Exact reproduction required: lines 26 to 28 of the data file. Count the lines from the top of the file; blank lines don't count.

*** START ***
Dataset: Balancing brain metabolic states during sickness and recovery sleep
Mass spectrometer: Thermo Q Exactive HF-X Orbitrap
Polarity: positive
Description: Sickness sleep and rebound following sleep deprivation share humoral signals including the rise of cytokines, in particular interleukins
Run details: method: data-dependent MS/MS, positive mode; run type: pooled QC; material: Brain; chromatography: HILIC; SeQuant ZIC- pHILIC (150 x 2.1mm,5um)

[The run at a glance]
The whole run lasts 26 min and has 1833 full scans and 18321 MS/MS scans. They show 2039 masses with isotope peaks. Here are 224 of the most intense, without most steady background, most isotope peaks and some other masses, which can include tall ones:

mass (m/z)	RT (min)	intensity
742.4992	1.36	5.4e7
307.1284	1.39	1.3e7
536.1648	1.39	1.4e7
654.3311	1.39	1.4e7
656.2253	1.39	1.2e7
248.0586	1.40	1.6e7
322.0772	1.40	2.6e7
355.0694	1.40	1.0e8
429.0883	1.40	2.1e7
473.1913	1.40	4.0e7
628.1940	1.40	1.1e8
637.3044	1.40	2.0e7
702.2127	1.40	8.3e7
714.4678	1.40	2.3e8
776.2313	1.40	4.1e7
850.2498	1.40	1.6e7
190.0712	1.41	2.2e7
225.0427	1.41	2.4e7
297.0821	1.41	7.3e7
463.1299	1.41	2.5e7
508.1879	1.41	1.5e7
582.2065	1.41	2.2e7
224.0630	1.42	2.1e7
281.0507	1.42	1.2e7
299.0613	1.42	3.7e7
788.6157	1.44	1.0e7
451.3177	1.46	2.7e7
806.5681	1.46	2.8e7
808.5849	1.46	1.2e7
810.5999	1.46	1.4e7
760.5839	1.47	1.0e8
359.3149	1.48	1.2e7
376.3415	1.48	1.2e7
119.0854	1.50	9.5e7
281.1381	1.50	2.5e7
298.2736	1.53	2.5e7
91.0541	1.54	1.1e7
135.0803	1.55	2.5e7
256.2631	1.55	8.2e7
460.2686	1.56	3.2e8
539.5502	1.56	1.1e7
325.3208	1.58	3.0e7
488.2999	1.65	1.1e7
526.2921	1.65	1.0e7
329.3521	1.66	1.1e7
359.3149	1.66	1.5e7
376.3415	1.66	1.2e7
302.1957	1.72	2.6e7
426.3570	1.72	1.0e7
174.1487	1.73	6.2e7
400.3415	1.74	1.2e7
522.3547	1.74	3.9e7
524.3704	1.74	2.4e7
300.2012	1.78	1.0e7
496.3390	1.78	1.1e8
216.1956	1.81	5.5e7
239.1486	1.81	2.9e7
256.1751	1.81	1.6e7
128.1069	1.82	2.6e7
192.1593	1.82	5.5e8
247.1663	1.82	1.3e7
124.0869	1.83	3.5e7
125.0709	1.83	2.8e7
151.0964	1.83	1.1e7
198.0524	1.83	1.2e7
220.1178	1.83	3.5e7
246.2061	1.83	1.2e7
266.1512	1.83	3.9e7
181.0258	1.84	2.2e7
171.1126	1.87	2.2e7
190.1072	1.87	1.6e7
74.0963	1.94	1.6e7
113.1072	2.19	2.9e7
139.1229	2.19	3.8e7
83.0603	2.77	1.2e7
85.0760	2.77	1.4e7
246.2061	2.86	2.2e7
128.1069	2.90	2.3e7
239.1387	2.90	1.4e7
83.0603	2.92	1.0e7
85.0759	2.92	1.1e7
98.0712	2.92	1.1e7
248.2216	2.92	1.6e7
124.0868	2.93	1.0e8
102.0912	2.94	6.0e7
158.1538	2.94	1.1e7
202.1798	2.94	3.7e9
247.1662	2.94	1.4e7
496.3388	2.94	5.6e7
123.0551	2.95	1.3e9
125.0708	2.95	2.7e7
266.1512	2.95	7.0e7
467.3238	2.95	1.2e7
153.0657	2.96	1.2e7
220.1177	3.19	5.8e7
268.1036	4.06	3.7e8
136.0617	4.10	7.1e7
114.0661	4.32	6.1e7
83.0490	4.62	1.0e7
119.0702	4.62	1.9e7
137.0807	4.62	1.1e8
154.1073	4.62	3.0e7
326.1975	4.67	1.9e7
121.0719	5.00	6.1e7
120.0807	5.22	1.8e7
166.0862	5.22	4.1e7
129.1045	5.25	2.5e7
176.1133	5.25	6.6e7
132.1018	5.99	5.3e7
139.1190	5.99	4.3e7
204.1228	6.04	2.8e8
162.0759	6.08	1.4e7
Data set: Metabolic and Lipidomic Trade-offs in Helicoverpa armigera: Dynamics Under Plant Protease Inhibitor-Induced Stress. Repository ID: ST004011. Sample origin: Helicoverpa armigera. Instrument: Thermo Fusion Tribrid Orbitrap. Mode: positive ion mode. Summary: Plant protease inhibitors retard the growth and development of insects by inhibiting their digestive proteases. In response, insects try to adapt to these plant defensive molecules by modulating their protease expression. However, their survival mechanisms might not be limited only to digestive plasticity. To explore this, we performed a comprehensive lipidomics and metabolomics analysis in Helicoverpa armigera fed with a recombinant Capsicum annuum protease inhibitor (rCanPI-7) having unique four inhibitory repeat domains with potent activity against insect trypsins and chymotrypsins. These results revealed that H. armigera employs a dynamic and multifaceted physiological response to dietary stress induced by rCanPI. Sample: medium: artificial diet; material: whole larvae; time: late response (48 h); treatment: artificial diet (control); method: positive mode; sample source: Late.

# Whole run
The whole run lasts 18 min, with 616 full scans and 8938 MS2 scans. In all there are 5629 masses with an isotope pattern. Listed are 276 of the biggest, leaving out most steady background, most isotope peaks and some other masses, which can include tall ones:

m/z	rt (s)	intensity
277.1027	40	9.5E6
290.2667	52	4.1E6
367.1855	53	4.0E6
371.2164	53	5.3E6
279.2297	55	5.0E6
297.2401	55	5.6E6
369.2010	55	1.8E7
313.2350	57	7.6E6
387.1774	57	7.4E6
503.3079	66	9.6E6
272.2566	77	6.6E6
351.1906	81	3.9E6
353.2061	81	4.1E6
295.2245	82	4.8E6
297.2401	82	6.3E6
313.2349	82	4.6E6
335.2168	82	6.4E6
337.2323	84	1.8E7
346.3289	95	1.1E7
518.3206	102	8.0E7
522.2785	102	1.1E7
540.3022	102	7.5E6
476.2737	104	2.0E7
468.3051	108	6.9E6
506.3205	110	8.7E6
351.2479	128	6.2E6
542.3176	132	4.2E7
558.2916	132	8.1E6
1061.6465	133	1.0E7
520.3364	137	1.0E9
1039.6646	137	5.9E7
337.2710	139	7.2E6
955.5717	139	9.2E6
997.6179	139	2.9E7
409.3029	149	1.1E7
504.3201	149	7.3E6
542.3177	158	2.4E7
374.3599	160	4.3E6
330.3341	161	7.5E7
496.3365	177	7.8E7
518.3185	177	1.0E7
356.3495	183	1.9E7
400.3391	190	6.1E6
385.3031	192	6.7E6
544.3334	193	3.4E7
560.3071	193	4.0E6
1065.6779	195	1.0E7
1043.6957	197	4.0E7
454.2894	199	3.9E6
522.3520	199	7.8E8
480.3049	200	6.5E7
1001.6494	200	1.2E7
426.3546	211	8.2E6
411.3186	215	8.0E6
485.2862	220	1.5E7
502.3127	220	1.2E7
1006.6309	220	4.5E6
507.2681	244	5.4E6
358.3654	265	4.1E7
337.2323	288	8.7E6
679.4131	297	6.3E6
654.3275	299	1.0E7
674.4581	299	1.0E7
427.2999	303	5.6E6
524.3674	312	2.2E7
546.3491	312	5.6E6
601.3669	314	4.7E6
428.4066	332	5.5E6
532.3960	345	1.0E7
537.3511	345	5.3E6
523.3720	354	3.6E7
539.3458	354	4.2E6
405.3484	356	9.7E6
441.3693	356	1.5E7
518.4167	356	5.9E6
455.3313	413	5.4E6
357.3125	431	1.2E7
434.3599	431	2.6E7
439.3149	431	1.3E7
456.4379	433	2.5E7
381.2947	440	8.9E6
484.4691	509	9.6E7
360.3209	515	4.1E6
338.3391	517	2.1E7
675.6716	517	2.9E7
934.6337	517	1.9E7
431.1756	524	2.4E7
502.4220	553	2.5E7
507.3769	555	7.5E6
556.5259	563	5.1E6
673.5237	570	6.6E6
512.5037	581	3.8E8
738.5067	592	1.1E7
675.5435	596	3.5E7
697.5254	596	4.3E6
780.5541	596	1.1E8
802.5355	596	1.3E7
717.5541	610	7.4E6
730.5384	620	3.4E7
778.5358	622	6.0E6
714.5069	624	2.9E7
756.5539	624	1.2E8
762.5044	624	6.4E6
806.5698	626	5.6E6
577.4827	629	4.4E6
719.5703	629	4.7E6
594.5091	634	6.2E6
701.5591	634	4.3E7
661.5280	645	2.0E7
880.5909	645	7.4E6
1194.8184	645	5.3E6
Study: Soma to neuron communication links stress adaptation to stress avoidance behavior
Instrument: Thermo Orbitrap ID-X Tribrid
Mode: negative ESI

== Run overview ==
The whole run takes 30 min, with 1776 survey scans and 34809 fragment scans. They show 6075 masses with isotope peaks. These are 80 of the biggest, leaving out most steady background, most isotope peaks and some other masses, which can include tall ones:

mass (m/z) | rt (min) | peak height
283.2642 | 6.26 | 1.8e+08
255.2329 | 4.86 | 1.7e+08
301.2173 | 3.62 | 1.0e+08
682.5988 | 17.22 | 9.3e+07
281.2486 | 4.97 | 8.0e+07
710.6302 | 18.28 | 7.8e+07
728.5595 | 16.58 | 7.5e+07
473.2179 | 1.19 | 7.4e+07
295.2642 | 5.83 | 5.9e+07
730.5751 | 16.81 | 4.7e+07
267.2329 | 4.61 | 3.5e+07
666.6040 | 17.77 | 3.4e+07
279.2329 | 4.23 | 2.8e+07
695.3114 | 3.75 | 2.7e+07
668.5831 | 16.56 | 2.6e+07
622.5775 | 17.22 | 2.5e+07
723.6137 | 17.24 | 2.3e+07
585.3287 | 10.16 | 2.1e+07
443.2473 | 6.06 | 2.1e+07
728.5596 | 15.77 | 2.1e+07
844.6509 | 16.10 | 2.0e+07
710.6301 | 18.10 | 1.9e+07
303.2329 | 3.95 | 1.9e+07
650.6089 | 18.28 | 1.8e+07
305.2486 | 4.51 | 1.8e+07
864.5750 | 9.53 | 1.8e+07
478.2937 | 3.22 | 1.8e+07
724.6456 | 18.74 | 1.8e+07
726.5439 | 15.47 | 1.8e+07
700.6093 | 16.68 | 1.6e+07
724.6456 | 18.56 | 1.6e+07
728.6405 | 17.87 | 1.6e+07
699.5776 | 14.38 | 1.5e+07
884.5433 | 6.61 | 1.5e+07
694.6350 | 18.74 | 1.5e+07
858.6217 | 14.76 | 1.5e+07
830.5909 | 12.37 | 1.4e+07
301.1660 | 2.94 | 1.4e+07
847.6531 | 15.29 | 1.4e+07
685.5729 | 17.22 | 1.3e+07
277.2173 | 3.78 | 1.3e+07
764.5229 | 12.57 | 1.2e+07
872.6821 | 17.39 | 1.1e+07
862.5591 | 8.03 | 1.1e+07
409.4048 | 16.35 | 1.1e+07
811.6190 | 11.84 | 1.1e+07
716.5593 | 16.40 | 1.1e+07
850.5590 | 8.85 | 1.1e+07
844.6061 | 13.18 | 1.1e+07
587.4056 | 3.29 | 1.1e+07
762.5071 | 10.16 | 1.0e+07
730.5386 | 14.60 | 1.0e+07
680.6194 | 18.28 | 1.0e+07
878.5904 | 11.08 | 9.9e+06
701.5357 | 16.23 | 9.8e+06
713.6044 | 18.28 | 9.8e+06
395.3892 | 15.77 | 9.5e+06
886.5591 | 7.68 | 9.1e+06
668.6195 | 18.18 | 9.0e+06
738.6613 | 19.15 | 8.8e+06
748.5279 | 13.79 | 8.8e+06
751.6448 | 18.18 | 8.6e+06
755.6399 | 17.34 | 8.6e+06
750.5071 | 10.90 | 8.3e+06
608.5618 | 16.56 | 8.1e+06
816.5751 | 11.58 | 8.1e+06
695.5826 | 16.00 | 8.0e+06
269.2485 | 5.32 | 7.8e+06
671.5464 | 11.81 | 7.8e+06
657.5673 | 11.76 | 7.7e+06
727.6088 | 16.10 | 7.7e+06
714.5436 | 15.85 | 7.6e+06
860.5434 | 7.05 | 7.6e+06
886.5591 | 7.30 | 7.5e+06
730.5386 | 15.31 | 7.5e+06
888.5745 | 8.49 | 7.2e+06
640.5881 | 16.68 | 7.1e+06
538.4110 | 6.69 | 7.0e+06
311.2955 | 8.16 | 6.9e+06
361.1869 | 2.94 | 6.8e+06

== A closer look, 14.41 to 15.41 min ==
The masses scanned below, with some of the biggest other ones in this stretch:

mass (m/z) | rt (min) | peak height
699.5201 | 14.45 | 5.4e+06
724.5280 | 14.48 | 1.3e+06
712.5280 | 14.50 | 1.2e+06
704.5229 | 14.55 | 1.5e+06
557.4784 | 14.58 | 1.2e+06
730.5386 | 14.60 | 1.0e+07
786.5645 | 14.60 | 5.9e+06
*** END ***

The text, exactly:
225.0427	1.41	2.4e7
297.0821	1.41	7.3e7
463.1299	1.41	2.5e7